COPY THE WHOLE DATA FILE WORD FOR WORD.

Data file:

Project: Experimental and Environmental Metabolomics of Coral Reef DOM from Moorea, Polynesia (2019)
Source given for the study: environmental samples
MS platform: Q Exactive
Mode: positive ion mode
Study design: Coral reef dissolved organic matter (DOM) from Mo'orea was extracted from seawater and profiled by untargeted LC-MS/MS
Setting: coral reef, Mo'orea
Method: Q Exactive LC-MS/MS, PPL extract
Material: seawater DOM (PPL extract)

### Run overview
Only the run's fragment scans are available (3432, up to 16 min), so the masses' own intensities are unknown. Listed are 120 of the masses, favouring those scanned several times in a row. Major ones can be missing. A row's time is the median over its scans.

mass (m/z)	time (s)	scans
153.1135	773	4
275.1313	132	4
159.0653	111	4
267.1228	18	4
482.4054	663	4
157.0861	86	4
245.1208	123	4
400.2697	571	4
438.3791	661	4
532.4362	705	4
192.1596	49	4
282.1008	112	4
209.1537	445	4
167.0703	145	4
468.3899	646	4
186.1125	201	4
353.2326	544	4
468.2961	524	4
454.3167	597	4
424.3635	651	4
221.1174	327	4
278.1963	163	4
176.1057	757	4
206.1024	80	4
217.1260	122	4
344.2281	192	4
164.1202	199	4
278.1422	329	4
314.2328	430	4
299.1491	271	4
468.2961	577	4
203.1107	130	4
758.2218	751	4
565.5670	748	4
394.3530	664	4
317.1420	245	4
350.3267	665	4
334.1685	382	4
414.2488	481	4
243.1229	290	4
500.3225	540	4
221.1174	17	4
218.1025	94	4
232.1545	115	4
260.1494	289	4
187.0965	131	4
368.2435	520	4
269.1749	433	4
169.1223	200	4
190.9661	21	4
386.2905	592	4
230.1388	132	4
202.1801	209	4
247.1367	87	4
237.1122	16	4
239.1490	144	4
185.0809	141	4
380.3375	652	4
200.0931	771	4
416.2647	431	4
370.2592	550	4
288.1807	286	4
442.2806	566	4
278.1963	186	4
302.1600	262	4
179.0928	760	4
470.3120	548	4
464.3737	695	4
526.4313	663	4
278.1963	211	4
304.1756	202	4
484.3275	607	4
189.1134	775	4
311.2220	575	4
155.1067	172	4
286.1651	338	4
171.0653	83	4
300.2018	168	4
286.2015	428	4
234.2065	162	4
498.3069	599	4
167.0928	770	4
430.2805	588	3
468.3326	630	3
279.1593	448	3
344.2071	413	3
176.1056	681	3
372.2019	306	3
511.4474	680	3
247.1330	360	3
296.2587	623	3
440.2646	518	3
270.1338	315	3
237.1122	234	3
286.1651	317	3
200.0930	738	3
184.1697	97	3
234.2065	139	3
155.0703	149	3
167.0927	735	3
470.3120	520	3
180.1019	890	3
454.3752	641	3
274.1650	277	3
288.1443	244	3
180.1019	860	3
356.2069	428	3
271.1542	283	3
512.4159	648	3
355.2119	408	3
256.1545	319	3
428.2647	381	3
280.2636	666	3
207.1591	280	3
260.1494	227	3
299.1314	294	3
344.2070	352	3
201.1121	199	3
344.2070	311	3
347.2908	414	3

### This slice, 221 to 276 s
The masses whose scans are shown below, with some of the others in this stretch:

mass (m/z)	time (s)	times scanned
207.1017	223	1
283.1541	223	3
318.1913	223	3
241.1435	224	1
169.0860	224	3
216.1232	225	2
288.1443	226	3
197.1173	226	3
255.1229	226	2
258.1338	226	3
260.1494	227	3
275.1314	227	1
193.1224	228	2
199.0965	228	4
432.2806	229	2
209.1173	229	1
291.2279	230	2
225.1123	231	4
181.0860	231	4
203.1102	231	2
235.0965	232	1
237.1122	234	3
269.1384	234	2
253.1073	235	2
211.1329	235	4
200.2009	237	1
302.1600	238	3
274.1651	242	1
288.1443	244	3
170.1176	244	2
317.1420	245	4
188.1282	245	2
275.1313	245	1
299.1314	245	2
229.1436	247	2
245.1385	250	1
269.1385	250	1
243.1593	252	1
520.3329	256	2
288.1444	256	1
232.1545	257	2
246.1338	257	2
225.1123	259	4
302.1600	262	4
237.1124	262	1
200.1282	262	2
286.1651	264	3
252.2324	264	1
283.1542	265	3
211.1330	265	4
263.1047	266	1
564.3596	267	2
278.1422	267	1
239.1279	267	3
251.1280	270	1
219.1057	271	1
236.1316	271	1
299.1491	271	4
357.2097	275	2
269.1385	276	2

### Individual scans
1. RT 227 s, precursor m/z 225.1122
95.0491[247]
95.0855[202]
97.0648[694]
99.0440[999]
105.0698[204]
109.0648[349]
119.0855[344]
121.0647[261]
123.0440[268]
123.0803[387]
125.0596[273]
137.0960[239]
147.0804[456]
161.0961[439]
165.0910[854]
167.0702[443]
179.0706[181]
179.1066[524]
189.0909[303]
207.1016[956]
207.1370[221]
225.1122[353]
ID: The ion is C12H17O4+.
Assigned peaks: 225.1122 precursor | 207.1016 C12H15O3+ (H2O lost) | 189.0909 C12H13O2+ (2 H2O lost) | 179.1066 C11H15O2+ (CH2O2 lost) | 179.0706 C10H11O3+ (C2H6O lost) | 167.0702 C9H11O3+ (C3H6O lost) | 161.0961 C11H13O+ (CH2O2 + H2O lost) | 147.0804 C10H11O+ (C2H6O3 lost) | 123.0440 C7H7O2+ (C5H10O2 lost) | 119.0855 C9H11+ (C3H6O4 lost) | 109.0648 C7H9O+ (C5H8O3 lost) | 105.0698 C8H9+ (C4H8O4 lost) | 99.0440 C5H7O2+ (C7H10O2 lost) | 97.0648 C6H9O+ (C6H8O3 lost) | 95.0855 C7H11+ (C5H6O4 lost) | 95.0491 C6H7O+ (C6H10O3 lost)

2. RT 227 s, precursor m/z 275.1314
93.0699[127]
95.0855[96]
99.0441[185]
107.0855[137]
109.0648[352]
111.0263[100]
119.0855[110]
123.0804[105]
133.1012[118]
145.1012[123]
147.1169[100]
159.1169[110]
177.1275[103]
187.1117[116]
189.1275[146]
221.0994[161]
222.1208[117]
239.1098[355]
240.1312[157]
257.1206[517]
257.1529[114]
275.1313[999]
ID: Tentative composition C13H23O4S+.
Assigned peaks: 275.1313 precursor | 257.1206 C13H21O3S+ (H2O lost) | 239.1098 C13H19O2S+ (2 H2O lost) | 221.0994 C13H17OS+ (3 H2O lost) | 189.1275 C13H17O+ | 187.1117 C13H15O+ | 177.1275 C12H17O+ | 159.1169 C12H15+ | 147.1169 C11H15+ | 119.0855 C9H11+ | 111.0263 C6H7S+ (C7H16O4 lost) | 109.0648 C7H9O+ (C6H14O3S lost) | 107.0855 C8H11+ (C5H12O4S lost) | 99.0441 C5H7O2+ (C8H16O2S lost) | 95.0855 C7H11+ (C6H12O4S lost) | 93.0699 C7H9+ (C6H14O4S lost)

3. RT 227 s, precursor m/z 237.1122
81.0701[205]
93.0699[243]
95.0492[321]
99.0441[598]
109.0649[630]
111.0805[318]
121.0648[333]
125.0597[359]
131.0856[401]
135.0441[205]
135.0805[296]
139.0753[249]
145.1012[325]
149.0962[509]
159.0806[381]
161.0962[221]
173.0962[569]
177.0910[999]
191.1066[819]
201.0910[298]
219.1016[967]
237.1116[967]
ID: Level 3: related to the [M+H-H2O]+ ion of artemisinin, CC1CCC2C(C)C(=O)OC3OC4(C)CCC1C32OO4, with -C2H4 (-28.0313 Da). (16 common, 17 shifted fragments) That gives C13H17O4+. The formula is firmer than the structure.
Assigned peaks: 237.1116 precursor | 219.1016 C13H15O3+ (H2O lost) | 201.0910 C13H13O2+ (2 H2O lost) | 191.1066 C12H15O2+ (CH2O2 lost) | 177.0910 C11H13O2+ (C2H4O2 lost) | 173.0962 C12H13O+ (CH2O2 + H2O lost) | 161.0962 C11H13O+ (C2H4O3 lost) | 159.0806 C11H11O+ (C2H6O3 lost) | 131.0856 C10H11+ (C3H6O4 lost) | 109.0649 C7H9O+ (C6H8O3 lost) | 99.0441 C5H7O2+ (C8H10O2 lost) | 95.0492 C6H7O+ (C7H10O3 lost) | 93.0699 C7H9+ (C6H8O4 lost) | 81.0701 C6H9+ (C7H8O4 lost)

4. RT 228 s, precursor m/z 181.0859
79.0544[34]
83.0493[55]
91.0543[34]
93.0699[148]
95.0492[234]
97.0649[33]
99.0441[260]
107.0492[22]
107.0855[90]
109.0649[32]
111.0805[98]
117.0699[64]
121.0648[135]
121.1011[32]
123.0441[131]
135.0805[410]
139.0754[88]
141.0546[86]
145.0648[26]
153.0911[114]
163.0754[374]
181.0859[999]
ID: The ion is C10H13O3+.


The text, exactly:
Project: Experimental and Environmental Metabolomics of Coral Reef DOM from Moorea, Polynesia (2019)
Source given for the study: environmental samples
MS platform: Q Exactive
Mode: positive ion mode
Study design: Coral reef dissolved organic matter (DOM) from Mo'orea was extracted from seawater and profiled by untargeted LC-MS/MS
Setting: coral reef, Mo'orea
Method: Q Exactive LC-MS/MS, PPL extract
Material: seawater DOM (PPL extract)

### Run overview
Only the run's fragment scans are available (3432, up to 16 min), so the masses' own intensities are unknown. Listed are 120 of the masses, favouring those scanned several times in a row. Major ones can be missing. A row's time is the median over its scans.

mass (m/z)	time (s)	scans
153.1135	773	4
275.1313	132	4
159.0653	111	4
267.1228	18	4
482.4054	663	4
157.0861	86	4
245.1208	123	4
400.2697	571	4
438.3791	661	4
532.4362	705	4
192.1596	49	4
282.1008	112	4
209.1537	445	4
167.0703	145	4
468.3899	646	4
186.1125	201	4
353.2326	544	4
468.2961	524	4
454.3167	597	4
424.3635	651	4
221.1174	327	4
278.1963	163	4
176.1057	757	4
206.1024	80	4
217.1260	122	4
344.2281	192	4
164.1202	199	4
278.1422	329	4
314.2328	430	4
299.1491	271	4
468.2961	577	4
203.1107	130	4
758.2218	751	4
565.5670	748	4
394.3530	664	4
317.1420	245	4
350.3267	665	4
334.1685	382	4
414.2488	481	4
243.1229	290	4
500.3225	540	4
221.1174	17	4
218.1025	94	4
232.1545	115	4
260.1494	289	4
187.0965	131	4
368.2435	520	4
269.1749	433	4
169.1223	200	4
190.9661	21	4
386.2905	592	4
230.1388	132	4
202.1801	209	4
247.1367	87	4
237.1122	16	4
239.1490	144	4
185.0809	141	4
380.3375	652	4
200.0931	771	4
416.2647	431	4
370.2592	550	4
288.1807	286	4
442.2806	566	4
278.1963	186	4
302.1600	262	4
179.0928	760	4
470.3120	548	4
464.3737	695	4
526.4313	663	4
278.1963	211	4
304.1756	202	4
484.3275	607	4
189.1134	775	4
311.2220	575	4
155.1067	172	4
286.1651	338	4
171.0653	83	4
300.2018	168	4
286.2015	428	4
234.2065	162	4
498.3069	599	4
167.0928	770	4
430.2805	588	3
468.3326	630	3
279.1593	448	3
344.2071	413	3
176.1056	681	3
372.2019	306	3
511.4474	680	3
247.1330	360	3
296.2587	623	3
440.2646	518	3
270.1338	315	3
237.1122	234	3
286.1651	317	3
200.0930	738	3
184.1697	97	3
234.2065	139	3
155.0703	149	3
167.0927	735	3
470.3120	520	3
180.1019	890	3
454.3752	641	3
274.1650	277	3
288.1443	244	3
180.1019	860	3
356.2069	428	3
271.1542	283	3
512.4159	648	3
355.2119	408	3
256.1545	319	3
428.2647	381	3
280.2636	666	3
207.1591	280	3
260.1494	227	3
299.1314	294	3
344.2070	352	3
201.1121	199	3
344.2070	311	3
347.2908	414	3

### This slice, 221 to 276 s
The masses whose scans are shown below, with some of the others in this stretch:

mass (m/z)	time (s)	times scanned
207.1017	223	1
283.1541	223	3
318.1913	223	3
241.1435	224	1
169.0860	224	3
216.1232	225	2
288.1443	226	3
197.1173	226	3
255.1229	226	2
258.1338	226	3
260.1494	227	3
275.1314	227	1
193.1224	228	2
199.0965	228	4
432.2806	229	2
209.1173	229	1
291.2279	230	2
225.1123	231	4
181.0860	231	4
203.1102	231	2
235.0965	232	1
237.1122	234	3
269.1384	234	2
253.1073	235	2
211.1329	235	4
200.2009	237	1
302.1600	238	3
274.1651	242	1
288.1443	244	3
170.1176	244	2
317.1420	245	4
188.1282	245	2
275.1313	245	1
299.1314	245	2
229.1436	247	2
245.1385	250	1
269.1385	250	1
243.1593	252	1
520.3329	256	2
288.1444	256	1
232.1545	257	2
246.1338	257	2
225.1123	259	4
302.1600	262	4
237.1124	262	1
200.1282	262	2
286.1651	264	3
252.2324	264	1
283.1542	265	3
211.1330	265	4
263.1047	266	1
564.3596	267	2
278.1422	267	1
239.1279	267	3
251.1280	270	1
219.1057	271	1
236.1316	271	1
299.1491	271	4
357.2097	275	2
269.1385	276	2

### Individual scans
1. RT 227 s, precursor m/z 225.1122
95.0491[247]
95.0855[202]
97.0648[694]
99.0440[999]
105.0698[204]
109.0648[349]
119.0855[344]
121.0647[261]
123.0440[268]
123.0803[387]
125.0596[273]
137.0960[239]
147.0804[456]
161.0961[439]
165.0910[854]
167.0702[443]
179.0706[181]
179.1066[524]
189.0909[303]
207.1016[956]
207.1370[221]
225.1122[353]
ID: The ion is C12H17O4+.
Assigned peaks: 225.1122 precursor | 207.1016 C12H15O3+ (H2O lost) | 189.0909 C12H13O2+ (2 H2O lost) | 179.1066 C11H15O2+ (CH2O2 lost) | 179.0706 C10H11O3+ (C2H6O lost) | 167.0702 C9H11O3+ (C3H6O lost) | 161.0961 C11H13O+ (CH2O2 + H2O lost) | 147.0804 C10H11O+ (C2H6O3 lost) | 123.0440 C7H7O2+ (C5H10O2 lost) | 119.0855 C9H11+ (C3H6O4 lost) | 109.0648 C7H9O+ (C5H8O3 lost) | 105.0698 C8H9+ (C4H8O4 lost) | 99.0440 C5H7O2+ (C7H10O2 lost) | 97.0648 C6H9O+ (C6H8O3 lost) | 95.0855 C7H11+ (C5H6O4 lost) | 95.0491 C6H7O+ (C6H10O3 lost)

2. RT 227 s, precursor m/z 275.1314
93.0699[127]
95.0855[96]
99.0441[185]
107.0855[137]
109.0648[352]
111.0263[100]
119.0855[110]
123.0804[105]
133.1012[118]
145.1012[123]
147.1169[100]
159.1169[110]
177.1275[103]
187.1117[116]
189.1275[146]
221.0994[161]
222.1208[117]
239.1098[355]
240.1312[157]
257.1206[517]
257.1529[114]
275.1313[999]
ID: Tentative composition C13H23O4S+.
Assigned peaks: 275.1313 precursor | 257.1206 C13H21O3S+ (H2O lost) | 239.1098 C13H19O2S+ (2 H2O lost) | 221.0994 C13H17OS+ (3 H2O lost) | 189.1275 C13H17O+ | 187.1117 C13H15O+ | 177.1275 C12H17O+ | 159.1169 C12H15+ | 147.1169 C11H15+ | 119.0855 C9H11+ | 111.0263 C6H7S+ (C7H16O4 lost) | 109.0648 C7H9O+ (C6H14O3S lost) | 107.0855 C8H11+ (C5H12O4S lost) | 99.0441 C5H7O2+ (C8H16O2S lost) | 95.0855 C7H11+ (C6H12O4S lost) | 93.0699 C7H9+ (C6H14O4S lost)

3. RT 227 s, precursor m/z 237.1122
81.0701[205]
93.0699[243]
95.0492[321]
99.0441[598]
109.0649[630]
111.0805[318]
121.0648[333]
125.0597[359]
131.0856[401]
135.0441[205]
135.0805[296]
139.0753[249]
145.1012[325]
149.0962[509]
159.0806[381]
161.0962[221]
173.0962[569]
177.0910[999]
191.1066[819]
201.0910[298]
219.1016[967]
237.1116[967]
ID: Level 3: related to the [M+H-H2O]+ ion of artemisinin, CC1CCC2C(C)C(=O)OC3OC4(C)CCC1C32OO4, with -C2H4 (-28.0313 Da). (16 common, 17 shifted fragments) That gives C13H17O4+. The formula is firmer than the structure.
Assigned peaks: 237.1116 precursor | 219.1016 C13H15O3+ (H2O lost) | 201.0910 C13H13O2+ (2 H2O lost) | 191.1066 C12H15O2+ (CH2O2 lost) | 177.0910 C11H13O2+ (C2H4O2 lost) | 173.0962 C12H13O+ (CH2O2 + H2O lost) | 161.0962 C11H13O+ (C2H4O3 lost) | 159.0806 C11H11O+ (C2H6O3 lost) | 131.0856 C10H11+ (C3H6O4 lost) | 109.0649 C7H9O+ (C6H8O3 lost) | 99.0441 C5H7O2+ (C8H10O2 lost) | 95.0492 C6H7O+ (C7H10O3 lost) | 93.0699 C7H9+ (C6H8O4 lost) | 81.0701 C6H9+ (C7H8O4 lost)

4. RT 228 s, precursor m/z 181.0859
79.0544[34]
83.0493[55]
91.0543[34]
93.0699[148]
95.0492[234]
97.0649[33]
99.0441[260]
107.0492[22]
107.0855[90]
109.0649[32]
111.0805[98]
117.0699[64]
121.0648[135]
121.1011[32]
123.0441[131]
135.0805[410]
139.0754[88]
141.0546[86]
145.0648[26]
153.0911[114]
163.0754[374]
181.0859[999]
ID: The ion is C10H13O3+.